I would choose the Porchetta [photo below courtesy of DiVino]. This is a slow-roasted suckling pig, fatty on the outside with lots of fennel and rosemary inside. The fat is beautiful, and the pig meat is very sweet as well. With the flavorful fat and sweetness of the meat and the herbs inside, you can pair with a big, full-bodied wine. The wine I would recommend with it is a big, luscious 5-varietal wine, made of 33% Montelpulciano, 25% Sangiovese, 5% Malvasia Nera, 30% Primitivo and 7% Negroamaro. It is called the Farnese Edizione Cinque Autoctoni and you can only find in Italy. It goes very well with this kind of meat and it cleans up the fat of the pig a bit. It’s a very smooth drinking experience with the Porchetta.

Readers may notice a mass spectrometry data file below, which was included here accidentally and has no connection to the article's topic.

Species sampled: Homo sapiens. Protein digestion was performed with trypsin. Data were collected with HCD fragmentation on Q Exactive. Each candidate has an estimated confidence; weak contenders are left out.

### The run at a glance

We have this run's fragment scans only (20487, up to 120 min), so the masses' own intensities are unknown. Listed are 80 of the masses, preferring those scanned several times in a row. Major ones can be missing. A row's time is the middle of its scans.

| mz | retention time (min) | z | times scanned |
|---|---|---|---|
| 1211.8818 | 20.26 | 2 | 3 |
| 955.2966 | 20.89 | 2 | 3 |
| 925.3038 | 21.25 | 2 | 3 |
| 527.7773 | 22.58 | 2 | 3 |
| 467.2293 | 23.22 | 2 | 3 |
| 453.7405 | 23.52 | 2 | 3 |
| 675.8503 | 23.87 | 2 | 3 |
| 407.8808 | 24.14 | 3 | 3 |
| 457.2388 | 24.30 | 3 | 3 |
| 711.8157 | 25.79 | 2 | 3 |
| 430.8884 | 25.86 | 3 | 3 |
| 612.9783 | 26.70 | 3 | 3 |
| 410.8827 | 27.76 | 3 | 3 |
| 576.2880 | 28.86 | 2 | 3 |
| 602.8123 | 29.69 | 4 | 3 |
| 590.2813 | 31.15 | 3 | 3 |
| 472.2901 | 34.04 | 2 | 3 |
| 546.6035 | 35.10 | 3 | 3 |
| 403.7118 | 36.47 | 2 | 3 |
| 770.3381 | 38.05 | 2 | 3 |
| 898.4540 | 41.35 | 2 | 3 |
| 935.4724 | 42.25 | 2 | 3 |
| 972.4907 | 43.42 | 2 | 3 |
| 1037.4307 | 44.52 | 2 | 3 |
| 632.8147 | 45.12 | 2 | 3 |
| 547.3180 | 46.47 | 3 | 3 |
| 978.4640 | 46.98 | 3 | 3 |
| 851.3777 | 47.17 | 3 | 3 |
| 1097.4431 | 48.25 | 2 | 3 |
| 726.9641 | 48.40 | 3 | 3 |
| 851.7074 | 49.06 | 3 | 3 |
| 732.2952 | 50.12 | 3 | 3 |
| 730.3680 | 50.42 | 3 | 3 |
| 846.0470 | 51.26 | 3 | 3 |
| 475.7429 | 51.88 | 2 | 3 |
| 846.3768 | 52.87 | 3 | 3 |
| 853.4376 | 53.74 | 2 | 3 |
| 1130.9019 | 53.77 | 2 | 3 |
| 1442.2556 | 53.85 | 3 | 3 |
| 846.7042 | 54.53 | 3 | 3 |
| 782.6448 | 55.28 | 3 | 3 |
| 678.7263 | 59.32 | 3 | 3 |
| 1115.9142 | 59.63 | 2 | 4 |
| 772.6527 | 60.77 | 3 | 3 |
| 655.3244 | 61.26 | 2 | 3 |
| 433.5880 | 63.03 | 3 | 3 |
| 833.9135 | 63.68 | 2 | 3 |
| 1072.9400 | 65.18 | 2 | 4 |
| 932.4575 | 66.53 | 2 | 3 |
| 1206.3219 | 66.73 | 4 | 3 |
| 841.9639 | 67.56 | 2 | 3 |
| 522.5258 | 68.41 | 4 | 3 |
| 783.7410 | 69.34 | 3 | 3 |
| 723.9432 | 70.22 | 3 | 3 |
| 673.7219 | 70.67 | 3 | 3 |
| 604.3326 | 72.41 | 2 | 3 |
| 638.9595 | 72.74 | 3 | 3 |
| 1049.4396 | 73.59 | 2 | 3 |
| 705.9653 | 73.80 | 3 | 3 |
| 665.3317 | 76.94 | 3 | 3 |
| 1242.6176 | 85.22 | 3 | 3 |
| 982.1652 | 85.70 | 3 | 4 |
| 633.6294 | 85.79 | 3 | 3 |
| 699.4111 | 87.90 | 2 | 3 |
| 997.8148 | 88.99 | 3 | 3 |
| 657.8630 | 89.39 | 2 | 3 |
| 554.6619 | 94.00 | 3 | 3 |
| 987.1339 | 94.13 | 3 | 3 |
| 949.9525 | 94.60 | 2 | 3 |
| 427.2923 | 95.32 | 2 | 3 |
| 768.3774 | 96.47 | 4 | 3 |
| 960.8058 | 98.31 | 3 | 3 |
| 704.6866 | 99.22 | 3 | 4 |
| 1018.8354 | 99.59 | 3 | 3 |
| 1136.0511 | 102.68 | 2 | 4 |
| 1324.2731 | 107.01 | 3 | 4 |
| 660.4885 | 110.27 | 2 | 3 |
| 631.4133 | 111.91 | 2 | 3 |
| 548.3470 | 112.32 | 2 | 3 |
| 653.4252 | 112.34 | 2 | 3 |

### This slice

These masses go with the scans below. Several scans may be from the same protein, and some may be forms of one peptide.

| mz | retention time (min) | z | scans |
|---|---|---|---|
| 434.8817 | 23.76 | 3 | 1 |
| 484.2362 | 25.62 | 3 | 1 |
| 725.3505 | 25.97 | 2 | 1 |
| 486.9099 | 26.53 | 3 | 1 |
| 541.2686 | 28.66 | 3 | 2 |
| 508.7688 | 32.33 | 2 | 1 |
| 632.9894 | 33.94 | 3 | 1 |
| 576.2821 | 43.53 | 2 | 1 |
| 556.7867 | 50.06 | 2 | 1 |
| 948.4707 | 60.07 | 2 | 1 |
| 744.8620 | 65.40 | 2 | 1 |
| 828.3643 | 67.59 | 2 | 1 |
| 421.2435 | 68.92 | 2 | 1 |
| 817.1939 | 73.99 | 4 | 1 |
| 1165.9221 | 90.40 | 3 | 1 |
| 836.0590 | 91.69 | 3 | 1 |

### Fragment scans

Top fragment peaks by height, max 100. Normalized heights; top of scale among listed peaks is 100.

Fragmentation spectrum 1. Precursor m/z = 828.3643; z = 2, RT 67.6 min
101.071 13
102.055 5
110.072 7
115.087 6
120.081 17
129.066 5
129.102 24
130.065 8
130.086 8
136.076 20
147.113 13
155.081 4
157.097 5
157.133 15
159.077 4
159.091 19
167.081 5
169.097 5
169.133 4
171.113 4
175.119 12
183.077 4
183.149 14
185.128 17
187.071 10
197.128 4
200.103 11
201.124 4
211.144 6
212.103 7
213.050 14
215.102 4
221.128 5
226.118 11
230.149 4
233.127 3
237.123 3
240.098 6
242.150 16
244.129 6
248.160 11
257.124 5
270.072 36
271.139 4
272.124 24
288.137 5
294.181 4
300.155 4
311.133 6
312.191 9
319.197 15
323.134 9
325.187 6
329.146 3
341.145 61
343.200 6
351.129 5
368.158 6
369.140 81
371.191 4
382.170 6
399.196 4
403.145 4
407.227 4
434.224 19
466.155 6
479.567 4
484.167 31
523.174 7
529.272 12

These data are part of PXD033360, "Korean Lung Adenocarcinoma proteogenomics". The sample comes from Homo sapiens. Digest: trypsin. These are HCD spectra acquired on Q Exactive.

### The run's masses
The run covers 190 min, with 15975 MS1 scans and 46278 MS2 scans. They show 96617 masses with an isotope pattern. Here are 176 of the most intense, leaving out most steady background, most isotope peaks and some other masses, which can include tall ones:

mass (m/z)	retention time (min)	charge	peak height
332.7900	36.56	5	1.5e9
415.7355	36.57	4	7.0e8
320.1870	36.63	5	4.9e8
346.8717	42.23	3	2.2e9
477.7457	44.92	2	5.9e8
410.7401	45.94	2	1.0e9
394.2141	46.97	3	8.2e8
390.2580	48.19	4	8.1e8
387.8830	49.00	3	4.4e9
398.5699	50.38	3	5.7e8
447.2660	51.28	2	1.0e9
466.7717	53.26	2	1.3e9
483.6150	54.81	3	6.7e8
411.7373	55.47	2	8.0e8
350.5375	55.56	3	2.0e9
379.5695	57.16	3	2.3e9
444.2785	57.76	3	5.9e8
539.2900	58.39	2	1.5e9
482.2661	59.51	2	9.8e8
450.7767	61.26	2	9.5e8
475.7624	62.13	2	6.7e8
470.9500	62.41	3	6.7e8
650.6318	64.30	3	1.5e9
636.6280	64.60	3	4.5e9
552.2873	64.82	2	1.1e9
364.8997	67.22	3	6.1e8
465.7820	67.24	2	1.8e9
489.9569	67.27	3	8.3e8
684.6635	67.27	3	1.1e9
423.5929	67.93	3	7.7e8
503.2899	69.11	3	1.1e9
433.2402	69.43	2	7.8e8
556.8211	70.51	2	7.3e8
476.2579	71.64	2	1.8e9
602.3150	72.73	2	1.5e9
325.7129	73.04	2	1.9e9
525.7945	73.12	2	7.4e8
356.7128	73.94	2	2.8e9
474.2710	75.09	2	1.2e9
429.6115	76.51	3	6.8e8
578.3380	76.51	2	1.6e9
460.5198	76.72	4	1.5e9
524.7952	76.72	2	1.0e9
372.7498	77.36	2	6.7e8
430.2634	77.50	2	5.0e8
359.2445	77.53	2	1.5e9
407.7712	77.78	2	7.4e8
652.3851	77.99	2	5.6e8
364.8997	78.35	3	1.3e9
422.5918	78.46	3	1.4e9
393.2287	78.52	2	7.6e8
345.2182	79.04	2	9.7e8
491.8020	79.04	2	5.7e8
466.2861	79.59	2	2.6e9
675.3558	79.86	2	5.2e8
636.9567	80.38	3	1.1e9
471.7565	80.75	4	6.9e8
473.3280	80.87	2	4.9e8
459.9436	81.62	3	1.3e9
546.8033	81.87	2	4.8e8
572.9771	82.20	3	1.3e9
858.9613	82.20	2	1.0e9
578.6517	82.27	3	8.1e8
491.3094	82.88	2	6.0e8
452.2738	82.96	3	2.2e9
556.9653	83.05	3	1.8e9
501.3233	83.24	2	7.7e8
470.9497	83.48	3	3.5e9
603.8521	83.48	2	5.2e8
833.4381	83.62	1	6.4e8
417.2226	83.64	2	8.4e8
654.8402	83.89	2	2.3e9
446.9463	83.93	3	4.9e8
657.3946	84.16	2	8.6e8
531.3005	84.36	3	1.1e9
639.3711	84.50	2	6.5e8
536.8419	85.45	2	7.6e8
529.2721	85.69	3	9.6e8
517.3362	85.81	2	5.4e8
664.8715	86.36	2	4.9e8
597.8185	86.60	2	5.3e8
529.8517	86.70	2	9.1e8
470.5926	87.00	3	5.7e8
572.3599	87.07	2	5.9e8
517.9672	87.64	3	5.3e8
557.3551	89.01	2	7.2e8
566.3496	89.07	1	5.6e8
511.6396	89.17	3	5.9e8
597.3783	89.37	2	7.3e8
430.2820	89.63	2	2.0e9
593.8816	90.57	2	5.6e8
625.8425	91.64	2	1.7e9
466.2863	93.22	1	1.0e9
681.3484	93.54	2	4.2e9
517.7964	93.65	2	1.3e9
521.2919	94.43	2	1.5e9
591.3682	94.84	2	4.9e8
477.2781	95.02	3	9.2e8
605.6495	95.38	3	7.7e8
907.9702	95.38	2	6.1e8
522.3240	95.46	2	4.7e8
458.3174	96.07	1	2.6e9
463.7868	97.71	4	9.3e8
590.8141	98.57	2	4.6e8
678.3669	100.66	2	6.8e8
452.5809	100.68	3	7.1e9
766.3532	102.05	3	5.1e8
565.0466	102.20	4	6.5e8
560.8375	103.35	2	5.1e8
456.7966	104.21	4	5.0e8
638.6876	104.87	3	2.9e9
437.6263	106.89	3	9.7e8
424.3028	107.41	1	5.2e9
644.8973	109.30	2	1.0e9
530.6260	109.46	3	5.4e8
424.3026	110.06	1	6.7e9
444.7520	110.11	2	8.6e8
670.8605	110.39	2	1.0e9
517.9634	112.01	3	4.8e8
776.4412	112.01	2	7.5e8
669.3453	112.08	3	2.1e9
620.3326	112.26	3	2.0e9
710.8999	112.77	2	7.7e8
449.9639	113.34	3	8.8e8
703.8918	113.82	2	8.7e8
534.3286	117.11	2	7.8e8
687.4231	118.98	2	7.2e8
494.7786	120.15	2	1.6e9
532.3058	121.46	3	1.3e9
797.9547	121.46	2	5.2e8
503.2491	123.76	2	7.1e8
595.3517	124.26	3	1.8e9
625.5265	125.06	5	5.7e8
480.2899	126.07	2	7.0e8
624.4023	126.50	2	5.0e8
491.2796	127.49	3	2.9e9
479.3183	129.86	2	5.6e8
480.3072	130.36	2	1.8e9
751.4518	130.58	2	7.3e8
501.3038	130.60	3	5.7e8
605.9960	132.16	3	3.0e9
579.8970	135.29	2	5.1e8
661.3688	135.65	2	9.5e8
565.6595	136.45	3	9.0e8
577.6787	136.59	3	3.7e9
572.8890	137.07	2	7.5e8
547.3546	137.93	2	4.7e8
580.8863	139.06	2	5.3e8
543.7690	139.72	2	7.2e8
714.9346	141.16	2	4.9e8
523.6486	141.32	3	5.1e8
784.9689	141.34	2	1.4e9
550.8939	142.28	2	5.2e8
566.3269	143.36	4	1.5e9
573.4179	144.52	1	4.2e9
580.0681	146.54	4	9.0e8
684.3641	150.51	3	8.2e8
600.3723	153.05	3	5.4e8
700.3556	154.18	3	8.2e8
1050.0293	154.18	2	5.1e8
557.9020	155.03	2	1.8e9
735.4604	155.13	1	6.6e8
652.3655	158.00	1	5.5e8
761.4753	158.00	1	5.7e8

Address: Shop 11, 1/F, Causeway Centre, Brim 28 Harbour Road, Wanchai, Hong Kong
Telephone: (+852) 2877 3552
Monday to Sunday: 11:30 – Midnight (last order 23:00)
Saturday: 5pm onwards
Weekday Lunch: 11:30 – 15:00